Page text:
Landlords, you've got to spend money to make money
Unlike most other forms of financial investment, you’re going to have to put more money into your Buy to Let every now and then. And, although property standards are certainly a lot higher than they used to be and most landlords are happy to spend money on keeping them in good condition, there are still some who take a little convincing to pay out for good quality repairs and upgrades.
The issue for you as a landlord is, if you ignore the little problems, they can quickly get bigger. And before you know it, a leaking shower that only needed a joint tightening and a bit of extra silicone turns into a partial bathroom refurb because water has been getting behind the tiles and soaking into the floor for months. And if you scrimp on quality by either employing the cheapest contractors or buying the cheapest materials, fittings and furnishings, the fixes simply won’t last.
In our experience, although cutting corners might save you money in the short term, it ends up being a false economy. It’s easy to waste money on cheap repairs that only have to be redone within months and the danger is we (or you) will end up spending even more time taking phone calls from irritated tenants and organising works. Plus, if tenants see that you really don’t care about keeping their home in good condition, they’ll either leave or escalate their complaints. And remember, with the legal changes that came into effect in October 2015, if you haven’t responded to their request for reasonable repairs, you probably won’t be able to evict them if you need to - even if they aren’t paying their rent. On top of all that, if your property looks tired and patched up, it’s never going to let to decent tenants at a good market rent.
On the other hand, if you get on to repairs as soon as they’re brought to your attention – either by the tenants or through a periodical inspection – you’ll nip problems in the bud and keep your tenants happy. Paying a fair amount for a good job should mean your property stays looking its best and you shouldn’t need to repeat any work for several years. Decent fittings and furniture should last longer than cheaper versions and will create a better impression for tenants. And all this means that the property is likely to let quickly at a good level of rent, and tenants will stay longer, keeping your voids down.
Don’t forget, if a property needs work we can organise everything and will take care of the smaller jobs without bothering you. For major repairs costing over a certain amount and where you set the limit, we will always speak to you before going ahead.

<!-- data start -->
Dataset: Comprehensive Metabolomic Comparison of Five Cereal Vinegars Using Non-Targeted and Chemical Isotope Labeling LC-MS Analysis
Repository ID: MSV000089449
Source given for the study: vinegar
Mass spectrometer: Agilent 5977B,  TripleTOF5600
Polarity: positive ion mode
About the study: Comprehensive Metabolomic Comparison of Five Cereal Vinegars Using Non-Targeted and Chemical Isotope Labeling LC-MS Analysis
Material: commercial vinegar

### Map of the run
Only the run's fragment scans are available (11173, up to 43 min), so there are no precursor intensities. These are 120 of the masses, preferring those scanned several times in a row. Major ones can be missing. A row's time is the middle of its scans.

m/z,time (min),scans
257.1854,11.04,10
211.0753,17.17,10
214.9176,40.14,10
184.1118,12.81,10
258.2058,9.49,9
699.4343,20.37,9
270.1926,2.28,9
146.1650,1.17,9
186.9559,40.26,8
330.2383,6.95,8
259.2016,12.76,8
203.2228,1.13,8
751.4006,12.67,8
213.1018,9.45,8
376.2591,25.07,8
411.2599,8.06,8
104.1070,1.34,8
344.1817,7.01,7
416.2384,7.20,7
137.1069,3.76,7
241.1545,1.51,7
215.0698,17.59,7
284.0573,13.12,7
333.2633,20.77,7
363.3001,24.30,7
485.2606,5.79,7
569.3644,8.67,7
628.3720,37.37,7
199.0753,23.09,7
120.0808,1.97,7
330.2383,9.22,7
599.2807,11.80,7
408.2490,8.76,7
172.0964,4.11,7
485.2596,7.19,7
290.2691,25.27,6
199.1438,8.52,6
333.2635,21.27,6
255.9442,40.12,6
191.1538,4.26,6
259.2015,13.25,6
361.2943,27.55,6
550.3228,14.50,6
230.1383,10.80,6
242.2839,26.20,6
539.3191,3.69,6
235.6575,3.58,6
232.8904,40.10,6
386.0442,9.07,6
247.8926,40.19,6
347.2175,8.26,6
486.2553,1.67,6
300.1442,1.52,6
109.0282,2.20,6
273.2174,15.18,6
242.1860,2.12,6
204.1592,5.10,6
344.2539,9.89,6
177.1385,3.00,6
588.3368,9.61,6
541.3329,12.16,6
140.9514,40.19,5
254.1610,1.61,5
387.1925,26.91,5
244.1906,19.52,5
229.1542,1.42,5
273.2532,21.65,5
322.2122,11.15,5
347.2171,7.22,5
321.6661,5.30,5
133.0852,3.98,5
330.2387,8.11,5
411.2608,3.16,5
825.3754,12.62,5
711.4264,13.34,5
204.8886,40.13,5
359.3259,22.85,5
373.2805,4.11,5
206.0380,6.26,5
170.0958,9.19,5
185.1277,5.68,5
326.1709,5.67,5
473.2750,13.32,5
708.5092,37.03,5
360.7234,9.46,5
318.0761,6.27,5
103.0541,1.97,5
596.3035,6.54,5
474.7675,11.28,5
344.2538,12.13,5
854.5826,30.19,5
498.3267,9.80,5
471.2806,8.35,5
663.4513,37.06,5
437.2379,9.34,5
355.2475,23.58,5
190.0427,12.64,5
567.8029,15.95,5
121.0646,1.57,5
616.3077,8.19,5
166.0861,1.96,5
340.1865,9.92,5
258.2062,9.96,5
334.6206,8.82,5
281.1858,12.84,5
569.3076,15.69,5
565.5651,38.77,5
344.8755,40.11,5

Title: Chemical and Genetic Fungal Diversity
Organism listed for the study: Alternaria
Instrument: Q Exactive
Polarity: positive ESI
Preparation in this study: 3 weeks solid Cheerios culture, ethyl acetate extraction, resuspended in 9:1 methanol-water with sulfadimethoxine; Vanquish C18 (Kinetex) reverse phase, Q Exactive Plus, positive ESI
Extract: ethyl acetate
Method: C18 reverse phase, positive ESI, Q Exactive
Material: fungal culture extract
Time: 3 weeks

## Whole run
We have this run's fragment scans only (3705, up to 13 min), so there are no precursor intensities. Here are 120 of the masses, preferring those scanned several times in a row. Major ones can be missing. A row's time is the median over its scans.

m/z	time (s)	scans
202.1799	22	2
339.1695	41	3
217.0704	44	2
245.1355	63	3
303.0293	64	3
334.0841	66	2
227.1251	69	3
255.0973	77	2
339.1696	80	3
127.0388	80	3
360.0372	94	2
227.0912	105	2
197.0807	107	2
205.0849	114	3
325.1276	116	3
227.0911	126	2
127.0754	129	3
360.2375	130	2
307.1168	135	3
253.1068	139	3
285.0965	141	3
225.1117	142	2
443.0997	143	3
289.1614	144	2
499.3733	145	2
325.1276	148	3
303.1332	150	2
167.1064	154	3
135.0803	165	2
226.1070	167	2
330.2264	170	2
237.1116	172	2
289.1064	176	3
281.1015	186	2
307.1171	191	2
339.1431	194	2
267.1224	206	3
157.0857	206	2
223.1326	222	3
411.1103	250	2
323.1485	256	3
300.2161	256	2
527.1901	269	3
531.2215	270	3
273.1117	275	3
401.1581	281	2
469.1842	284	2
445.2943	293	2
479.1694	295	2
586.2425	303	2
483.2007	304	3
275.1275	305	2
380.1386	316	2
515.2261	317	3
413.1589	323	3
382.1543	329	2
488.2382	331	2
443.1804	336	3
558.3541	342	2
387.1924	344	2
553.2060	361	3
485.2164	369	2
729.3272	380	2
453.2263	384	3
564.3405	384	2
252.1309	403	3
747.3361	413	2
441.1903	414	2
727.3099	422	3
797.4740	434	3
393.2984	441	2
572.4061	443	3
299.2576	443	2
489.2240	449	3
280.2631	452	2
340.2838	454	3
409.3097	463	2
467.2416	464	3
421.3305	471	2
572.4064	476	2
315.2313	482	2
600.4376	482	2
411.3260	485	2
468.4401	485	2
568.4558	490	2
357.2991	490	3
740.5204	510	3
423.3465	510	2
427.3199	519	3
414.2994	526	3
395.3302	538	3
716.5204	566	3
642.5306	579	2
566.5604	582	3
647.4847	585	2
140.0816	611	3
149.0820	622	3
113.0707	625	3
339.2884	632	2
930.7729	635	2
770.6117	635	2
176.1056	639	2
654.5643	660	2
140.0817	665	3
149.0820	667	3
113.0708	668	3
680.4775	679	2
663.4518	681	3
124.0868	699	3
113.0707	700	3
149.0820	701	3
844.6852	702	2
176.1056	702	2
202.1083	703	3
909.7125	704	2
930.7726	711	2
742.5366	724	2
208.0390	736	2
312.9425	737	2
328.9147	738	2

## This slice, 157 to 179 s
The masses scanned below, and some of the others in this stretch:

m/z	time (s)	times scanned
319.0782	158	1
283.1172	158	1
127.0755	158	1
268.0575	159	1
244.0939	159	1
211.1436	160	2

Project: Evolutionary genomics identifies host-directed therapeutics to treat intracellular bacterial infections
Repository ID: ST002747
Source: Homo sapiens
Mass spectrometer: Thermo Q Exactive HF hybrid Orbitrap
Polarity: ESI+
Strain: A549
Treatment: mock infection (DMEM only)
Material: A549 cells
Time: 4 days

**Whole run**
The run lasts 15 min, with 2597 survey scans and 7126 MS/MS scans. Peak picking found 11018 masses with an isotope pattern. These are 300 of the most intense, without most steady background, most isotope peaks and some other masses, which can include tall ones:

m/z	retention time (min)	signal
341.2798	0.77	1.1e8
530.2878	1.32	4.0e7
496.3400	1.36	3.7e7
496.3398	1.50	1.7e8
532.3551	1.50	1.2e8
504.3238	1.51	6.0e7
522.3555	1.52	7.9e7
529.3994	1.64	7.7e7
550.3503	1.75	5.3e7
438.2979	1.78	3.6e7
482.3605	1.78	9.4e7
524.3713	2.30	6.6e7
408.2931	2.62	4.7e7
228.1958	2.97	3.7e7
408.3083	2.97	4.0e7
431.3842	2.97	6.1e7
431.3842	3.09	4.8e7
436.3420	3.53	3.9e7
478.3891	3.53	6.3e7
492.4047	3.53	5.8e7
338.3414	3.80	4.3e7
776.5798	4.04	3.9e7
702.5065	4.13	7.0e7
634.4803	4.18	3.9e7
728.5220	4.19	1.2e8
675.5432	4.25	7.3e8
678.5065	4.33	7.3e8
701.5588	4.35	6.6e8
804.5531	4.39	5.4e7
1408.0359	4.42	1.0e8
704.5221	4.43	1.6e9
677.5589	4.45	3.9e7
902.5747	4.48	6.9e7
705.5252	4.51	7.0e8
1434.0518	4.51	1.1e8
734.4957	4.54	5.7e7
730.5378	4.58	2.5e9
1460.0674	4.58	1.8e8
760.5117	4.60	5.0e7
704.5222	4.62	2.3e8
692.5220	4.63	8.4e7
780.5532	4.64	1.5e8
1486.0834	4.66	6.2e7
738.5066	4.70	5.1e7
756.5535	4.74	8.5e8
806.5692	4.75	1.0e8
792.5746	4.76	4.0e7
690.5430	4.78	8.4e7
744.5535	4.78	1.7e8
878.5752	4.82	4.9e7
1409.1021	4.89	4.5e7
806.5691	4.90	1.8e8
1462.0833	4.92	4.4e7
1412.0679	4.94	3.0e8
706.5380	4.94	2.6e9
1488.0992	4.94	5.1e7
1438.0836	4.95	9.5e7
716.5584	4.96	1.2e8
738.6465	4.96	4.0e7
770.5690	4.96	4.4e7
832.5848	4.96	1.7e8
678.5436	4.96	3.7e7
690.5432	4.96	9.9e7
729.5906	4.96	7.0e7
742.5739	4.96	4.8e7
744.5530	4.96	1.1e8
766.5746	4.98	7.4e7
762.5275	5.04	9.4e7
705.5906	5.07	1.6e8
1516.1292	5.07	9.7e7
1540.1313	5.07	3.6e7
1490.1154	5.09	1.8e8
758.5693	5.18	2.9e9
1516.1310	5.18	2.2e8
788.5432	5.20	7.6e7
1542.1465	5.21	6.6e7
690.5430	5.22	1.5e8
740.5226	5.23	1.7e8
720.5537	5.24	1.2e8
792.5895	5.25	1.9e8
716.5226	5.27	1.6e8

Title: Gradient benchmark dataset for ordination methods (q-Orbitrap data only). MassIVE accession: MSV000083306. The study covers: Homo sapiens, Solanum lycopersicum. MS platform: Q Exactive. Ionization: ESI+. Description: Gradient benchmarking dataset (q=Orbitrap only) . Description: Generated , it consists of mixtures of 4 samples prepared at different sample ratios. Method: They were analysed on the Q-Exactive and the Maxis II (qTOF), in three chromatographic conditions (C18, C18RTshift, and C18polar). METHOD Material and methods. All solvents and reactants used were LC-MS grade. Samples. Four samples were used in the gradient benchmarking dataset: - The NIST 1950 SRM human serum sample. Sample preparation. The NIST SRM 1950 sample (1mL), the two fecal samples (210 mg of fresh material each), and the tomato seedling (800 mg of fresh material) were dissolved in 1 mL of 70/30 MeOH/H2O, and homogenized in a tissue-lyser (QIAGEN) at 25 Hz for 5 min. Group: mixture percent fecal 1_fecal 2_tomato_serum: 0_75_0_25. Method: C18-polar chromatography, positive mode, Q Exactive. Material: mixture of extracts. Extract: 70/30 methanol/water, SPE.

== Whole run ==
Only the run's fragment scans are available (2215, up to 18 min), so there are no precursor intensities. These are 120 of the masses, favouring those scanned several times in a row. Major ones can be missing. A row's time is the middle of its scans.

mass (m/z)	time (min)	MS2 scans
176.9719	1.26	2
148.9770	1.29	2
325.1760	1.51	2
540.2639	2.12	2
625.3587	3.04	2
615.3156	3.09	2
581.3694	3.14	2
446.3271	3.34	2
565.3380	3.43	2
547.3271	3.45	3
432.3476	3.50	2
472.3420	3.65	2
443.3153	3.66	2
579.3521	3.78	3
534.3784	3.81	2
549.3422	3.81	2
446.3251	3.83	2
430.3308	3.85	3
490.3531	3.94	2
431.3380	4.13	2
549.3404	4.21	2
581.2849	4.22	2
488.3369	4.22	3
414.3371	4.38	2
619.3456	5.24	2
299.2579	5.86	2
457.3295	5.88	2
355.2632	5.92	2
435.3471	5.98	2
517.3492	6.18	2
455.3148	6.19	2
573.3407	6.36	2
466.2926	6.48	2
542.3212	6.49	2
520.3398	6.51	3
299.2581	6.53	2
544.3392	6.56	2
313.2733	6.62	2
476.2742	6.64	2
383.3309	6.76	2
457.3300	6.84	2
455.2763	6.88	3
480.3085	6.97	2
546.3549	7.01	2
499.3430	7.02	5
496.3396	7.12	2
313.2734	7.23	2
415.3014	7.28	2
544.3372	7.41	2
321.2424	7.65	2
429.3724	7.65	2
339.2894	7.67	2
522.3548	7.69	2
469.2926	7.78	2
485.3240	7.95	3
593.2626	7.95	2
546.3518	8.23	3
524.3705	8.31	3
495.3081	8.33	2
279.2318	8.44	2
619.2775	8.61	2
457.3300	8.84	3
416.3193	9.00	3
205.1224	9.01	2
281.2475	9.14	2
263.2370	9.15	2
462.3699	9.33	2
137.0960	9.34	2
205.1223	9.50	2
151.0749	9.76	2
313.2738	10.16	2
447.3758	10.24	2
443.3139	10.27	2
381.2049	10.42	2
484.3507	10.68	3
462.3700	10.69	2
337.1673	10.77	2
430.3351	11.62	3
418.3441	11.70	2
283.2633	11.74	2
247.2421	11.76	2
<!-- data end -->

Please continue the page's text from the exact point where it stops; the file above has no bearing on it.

Finally, there’s the capital value. A property in good condition is likely to be valued at a higher price, which means you should be able to get a better rate if you remortgage and a quick sale if that’s what you want or need to do. It will also give you a better overall yield!
So don’t think of paying out for repairs and upgrades as ‘spending’ - think of it as ‘reinvesting’, because you’ll get it back in lower voids, higher rents and a better capital value.
Top 5 tips:
- Contractors. Go with ones that come recommended, understand lettings legal requirements and are members of trade bodies that allow them to offer warranties and guarantees for their work.
- Avoid doing ‘cash’ deals on repairs/fixtures/fittings. You can’t deduct them from tax and it’s more difficult to make any claims if there is a problem once the job is finished. It’s better to pay 20% VAT once, rather than having to re-do a bad job.
- Put in decent fittings. Cheap ones look cheap and won’t last.
- Use the right paint. Moisture-resistant for kitchens and bathrooms, hard-wearing gloss for woodwork and wipe-clean for the rest of the walls – means you won’t have to redecorate so often. A little more on the product saves a lot on repeated labour costs.
- Carry out periodic checks. These ensure that any small problems are picked up before they become big ones and help make sure the property stays in good condition and if we manage your property for you, this is an essential part of the work we do for you.